The title song to last year’s Quantum of Solace had, at best, mixed reviews. On YouTube, there’s a song that supposedly was submitted and rejected by the filmmakers. With YouTube, though, even a rejected song can have a life of its own. Witness this video where the song appears over the titles from the 2008 James Bond film:

Meanwhile, a parody song peformed by Joe Cornish that made the rounds before Quantum was released is back, also paired with the titles of QoS:

The Man From U.N.C.L.E. turns 45

Forty-five years ago — Sept. 22, 1964 — a show debuted that had been pitched to NBC executives as “James Bond for television.”

The Man From U.N.C.L.E. turned out to be more than that. It ushered in an era where spies would be welcomed into U.S. living rooms and not just be seen on movie screens. The opening moments of the pilot/first episode, seen in the first couple of minutes of this video, were certainly eye-catching and enhanced by Jerry Goldsmith’s score:

The show featured a dashing wordly hero, Napoleon Solo. Ian Fleming, during a very brief period when he was involved with the project, had helped name him. Fleming quickly dropped out, at least in part because he didn’t want to anger Albert R. Broccoli and Harry Saltzman, the producers who were turning his James Bond novels into movies. Norman Felton, the producer overseeing U.N.C.L.E., and Sam Rolfe, the writer-producer who Felton chose to write the pilot, would come up with their own take on the spy genre.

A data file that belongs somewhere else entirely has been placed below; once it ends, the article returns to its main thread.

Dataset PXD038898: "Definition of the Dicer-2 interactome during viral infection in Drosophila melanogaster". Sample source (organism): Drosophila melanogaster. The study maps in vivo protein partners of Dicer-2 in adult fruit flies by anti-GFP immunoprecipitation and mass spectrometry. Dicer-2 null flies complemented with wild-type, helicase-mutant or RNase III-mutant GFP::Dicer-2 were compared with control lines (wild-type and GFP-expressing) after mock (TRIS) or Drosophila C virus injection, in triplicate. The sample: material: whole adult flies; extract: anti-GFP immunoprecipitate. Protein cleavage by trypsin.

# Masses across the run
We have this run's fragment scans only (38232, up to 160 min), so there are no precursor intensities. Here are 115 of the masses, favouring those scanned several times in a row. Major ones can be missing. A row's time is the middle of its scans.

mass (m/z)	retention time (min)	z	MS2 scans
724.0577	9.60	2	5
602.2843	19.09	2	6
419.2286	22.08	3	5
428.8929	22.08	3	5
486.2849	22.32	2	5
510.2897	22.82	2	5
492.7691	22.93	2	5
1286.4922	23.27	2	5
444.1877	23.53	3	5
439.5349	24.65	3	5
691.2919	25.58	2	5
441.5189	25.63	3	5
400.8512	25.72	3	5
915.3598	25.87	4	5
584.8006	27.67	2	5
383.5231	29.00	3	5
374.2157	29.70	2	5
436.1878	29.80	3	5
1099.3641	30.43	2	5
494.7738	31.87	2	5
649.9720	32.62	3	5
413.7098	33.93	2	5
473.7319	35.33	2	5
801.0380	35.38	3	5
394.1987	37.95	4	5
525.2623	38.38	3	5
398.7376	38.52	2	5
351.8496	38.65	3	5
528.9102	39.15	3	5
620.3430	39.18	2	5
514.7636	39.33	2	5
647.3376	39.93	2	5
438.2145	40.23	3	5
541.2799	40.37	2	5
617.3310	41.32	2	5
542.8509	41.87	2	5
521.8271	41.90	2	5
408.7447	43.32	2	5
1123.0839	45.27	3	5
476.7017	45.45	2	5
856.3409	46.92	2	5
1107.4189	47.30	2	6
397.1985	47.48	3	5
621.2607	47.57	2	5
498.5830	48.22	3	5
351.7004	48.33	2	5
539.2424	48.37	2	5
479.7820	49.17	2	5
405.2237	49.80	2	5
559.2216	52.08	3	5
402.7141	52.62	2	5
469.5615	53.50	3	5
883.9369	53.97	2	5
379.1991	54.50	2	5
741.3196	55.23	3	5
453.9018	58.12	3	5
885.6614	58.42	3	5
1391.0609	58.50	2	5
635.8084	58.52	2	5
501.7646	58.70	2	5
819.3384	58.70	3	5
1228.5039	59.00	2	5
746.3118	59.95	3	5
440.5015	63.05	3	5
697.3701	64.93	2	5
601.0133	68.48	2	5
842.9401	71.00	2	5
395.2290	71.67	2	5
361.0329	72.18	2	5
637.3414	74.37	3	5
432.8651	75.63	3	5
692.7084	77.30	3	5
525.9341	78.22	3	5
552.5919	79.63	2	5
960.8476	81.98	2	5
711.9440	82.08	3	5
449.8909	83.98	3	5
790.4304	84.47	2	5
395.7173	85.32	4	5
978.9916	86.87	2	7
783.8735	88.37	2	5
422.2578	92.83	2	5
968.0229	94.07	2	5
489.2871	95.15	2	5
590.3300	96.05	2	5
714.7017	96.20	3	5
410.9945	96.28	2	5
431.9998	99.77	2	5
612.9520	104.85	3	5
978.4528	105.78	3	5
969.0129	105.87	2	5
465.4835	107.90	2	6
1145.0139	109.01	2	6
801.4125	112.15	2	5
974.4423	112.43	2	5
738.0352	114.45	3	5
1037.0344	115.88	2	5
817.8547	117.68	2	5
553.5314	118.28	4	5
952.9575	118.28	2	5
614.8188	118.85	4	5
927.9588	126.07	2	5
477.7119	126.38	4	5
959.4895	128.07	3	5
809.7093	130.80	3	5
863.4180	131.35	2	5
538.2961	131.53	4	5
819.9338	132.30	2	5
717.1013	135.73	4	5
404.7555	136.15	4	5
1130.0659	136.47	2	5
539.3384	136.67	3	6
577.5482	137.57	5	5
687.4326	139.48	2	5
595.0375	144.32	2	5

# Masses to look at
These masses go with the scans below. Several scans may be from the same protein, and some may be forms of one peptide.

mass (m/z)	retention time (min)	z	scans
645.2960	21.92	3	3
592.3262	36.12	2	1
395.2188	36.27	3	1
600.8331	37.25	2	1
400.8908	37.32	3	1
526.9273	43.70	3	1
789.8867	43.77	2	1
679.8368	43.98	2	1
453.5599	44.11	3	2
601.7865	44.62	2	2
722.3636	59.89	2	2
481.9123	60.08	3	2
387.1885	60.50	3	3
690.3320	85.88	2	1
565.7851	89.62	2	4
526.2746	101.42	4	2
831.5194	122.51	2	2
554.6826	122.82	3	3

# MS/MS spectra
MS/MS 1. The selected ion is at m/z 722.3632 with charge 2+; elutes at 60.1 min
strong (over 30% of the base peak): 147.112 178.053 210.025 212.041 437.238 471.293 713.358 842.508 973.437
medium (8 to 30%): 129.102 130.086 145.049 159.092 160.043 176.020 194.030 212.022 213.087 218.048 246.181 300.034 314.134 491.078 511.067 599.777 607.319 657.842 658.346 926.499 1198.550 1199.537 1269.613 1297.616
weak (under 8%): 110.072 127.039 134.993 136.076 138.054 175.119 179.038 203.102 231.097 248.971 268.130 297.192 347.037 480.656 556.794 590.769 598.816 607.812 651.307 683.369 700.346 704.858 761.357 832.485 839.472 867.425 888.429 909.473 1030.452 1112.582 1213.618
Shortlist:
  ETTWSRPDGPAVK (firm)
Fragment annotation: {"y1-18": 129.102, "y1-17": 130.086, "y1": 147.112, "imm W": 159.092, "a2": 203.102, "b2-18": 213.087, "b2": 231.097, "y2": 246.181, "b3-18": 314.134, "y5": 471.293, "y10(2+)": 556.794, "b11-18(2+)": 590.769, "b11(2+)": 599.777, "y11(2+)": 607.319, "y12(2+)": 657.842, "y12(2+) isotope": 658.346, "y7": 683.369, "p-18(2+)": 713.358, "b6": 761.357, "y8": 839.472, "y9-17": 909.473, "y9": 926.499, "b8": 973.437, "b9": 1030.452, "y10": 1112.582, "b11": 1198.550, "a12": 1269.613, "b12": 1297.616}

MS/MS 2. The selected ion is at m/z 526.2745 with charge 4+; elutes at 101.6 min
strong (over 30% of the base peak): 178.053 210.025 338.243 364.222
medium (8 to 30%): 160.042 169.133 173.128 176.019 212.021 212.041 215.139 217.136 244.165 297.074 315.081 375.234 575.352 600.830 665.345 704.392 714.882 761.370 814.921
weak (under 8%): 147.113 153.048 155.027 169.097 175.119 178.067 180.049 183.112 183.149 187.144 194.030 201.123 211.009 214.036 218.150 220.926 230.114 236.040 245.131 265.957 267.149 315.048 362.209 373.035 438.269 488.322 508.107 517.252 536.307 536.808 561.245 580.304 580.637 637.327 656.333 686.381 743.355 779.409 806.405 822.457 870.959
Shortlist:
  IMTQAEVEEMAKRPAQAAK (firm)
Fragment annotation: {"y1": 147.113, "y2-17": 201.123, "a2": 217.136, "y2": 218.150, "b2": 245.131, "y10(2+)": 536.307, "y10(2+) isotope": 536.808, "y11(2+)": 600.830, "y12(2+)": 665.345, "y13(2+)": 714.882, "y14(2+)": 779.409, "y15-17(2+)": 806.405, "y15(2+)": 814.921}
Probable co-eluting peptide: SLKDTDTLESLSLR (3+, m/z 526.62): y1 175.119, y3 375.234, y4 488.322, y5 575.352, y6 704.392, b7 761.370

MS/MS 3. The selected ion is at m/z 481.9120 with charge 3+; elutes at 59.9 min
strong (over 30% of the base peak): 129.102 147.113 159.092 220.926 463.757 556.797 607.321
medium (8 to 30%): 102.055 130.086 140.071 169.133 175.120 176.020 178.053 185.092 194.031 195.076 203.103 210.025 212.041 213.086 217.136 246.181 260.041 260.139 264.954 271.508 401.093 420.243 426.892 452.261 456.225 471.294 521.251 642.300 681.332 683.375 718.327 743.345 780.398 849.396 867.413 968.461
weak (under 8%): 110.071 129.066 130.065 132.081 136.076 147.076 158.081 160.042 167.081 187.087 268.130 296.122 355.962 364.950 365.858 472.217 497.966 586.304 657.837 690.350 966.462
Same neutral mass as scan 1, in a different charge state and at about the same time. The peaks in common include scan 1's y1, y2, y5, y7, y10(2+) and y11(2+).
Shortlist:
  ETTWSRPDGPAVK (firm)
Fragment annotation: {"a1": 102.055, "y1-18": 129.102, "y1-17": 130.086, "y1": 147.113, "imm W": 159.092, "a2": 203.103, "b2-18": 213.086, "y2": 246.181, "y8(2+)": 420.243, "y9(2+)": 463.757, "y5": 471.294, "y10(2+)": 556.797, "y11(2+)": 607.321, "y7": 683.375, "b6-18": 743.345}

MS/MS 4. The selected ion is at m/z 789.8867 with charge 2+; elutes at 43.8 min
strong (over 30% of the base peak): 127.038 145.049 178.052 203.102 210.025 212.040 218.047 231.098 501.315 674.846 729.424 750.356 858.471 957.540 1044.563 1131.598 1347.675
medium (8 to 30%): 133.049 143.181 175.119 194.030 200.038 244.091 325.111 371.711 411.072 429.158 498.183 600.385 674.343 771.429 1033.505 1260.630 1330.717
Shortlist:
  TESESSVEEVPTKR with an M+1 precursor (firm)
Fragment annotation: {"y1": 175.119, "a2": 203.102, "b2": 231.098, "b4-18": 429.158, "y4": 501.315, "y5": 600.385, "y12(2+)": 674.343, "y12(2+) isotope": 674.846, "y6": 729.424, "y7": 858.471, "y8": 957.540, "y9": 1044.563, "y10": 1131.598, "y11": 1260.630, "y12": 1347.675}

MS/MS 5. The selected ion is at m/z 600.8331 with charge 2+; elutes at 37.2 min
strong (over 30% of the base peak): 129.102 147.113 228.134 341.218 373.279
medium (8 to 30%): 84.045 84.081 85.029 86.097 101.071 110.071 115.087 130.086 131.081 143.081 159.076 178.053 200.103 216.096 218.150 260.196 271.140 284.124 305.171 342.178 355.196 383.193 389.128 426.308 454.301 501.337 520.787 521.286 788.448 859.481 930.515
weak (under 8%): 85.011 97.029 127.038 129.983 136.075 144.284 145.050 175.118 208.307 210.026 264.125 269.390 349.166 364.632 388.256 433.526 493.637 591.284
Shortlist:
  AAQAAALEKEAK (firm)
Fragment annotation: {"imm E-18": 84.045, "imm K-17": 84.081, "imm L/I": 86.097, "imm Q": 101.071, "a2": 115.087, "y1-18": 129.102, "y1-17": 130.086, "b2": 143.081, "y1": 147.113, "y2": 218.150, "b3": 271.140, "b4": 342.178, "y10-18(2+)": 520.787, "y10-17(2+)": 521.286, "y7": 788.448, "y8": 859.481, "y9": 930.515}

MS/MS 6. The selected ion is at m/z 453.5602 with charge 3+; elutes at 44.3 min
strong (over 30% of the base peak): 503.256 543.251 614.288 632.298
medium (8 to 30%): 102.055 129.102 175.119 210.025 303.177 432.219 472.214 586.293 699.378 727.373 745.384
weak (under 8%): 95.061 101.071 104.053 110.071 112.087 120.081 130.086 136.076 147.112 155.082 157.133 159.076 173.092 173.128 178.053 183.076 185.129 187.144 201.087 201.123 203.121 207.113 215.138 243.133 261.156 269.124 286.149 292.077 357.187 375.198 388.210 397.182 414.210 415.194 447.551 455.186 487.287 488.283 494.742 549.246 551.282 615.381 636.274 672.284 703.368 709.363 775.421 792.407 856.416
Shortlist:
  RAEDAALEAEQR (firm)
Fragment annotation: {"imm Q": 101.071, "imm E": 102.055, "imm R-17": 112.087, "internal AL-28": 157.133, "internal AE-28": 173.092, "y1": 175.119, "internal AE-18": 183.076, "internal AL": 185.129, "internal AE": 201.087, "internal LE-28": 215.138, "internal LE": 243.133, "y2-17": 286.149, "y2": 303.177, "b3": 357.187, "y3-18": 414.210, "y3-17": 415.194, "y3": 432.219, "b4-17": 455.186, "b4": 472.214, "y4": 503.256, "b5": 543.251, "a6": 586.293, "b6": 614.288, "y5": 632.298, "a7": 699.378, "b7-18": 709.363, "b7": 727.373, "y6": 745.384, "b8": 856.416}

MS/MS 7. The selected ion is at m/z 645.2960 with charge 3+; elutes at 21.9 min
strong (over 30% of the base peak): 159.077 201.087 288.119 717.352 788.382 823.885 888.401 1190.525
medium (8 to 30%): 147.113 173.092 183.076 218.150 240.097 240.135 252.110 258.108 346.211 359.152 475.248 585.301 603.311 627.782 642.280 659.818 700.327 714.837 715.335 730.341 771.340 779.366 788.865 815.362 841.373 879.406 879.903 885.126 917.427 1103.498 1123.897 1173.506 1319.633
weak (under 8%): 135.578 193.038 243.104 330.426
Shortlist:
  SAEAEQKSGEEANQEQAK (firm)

While it had some Bondian elements, U.N.C.L.E. would have significant differences:

1. It was the utopian spy show. U.N.C.L.E. was a multi-national organization, whose agents were the best that many countries had to offer. It was a post-Cold War series produced in the middle of the Cold War. The best example of that? Namely:

2. Illya Kuryakin a sympathetic Russian character. Kuryakin was seen only fleetingly in the U.N.C.L.E. pilot, The Vulcan Affair. Nevertheless, it was clear that Felton and Rolfe had bigger plans in the future. Robert Vaughn, in a short presention to advertisers and network executives said that Kuryakin (and the actor who played him, David McCallum) “is an interesting young man — you’ll see him often.” NBC wasn’t that keen on Kuryakin and wanted him out. Felton & Co. instead dumped actor Will Kuluva, who had played U.N.C.L.E. boss Mr. Allison, and had him replaced with Leo G. Carroll as Alexander Waverly. When NBC discovered what had happened, it was too late. (The Kuluva scenes were refilmed with Carroll before the episode aired.)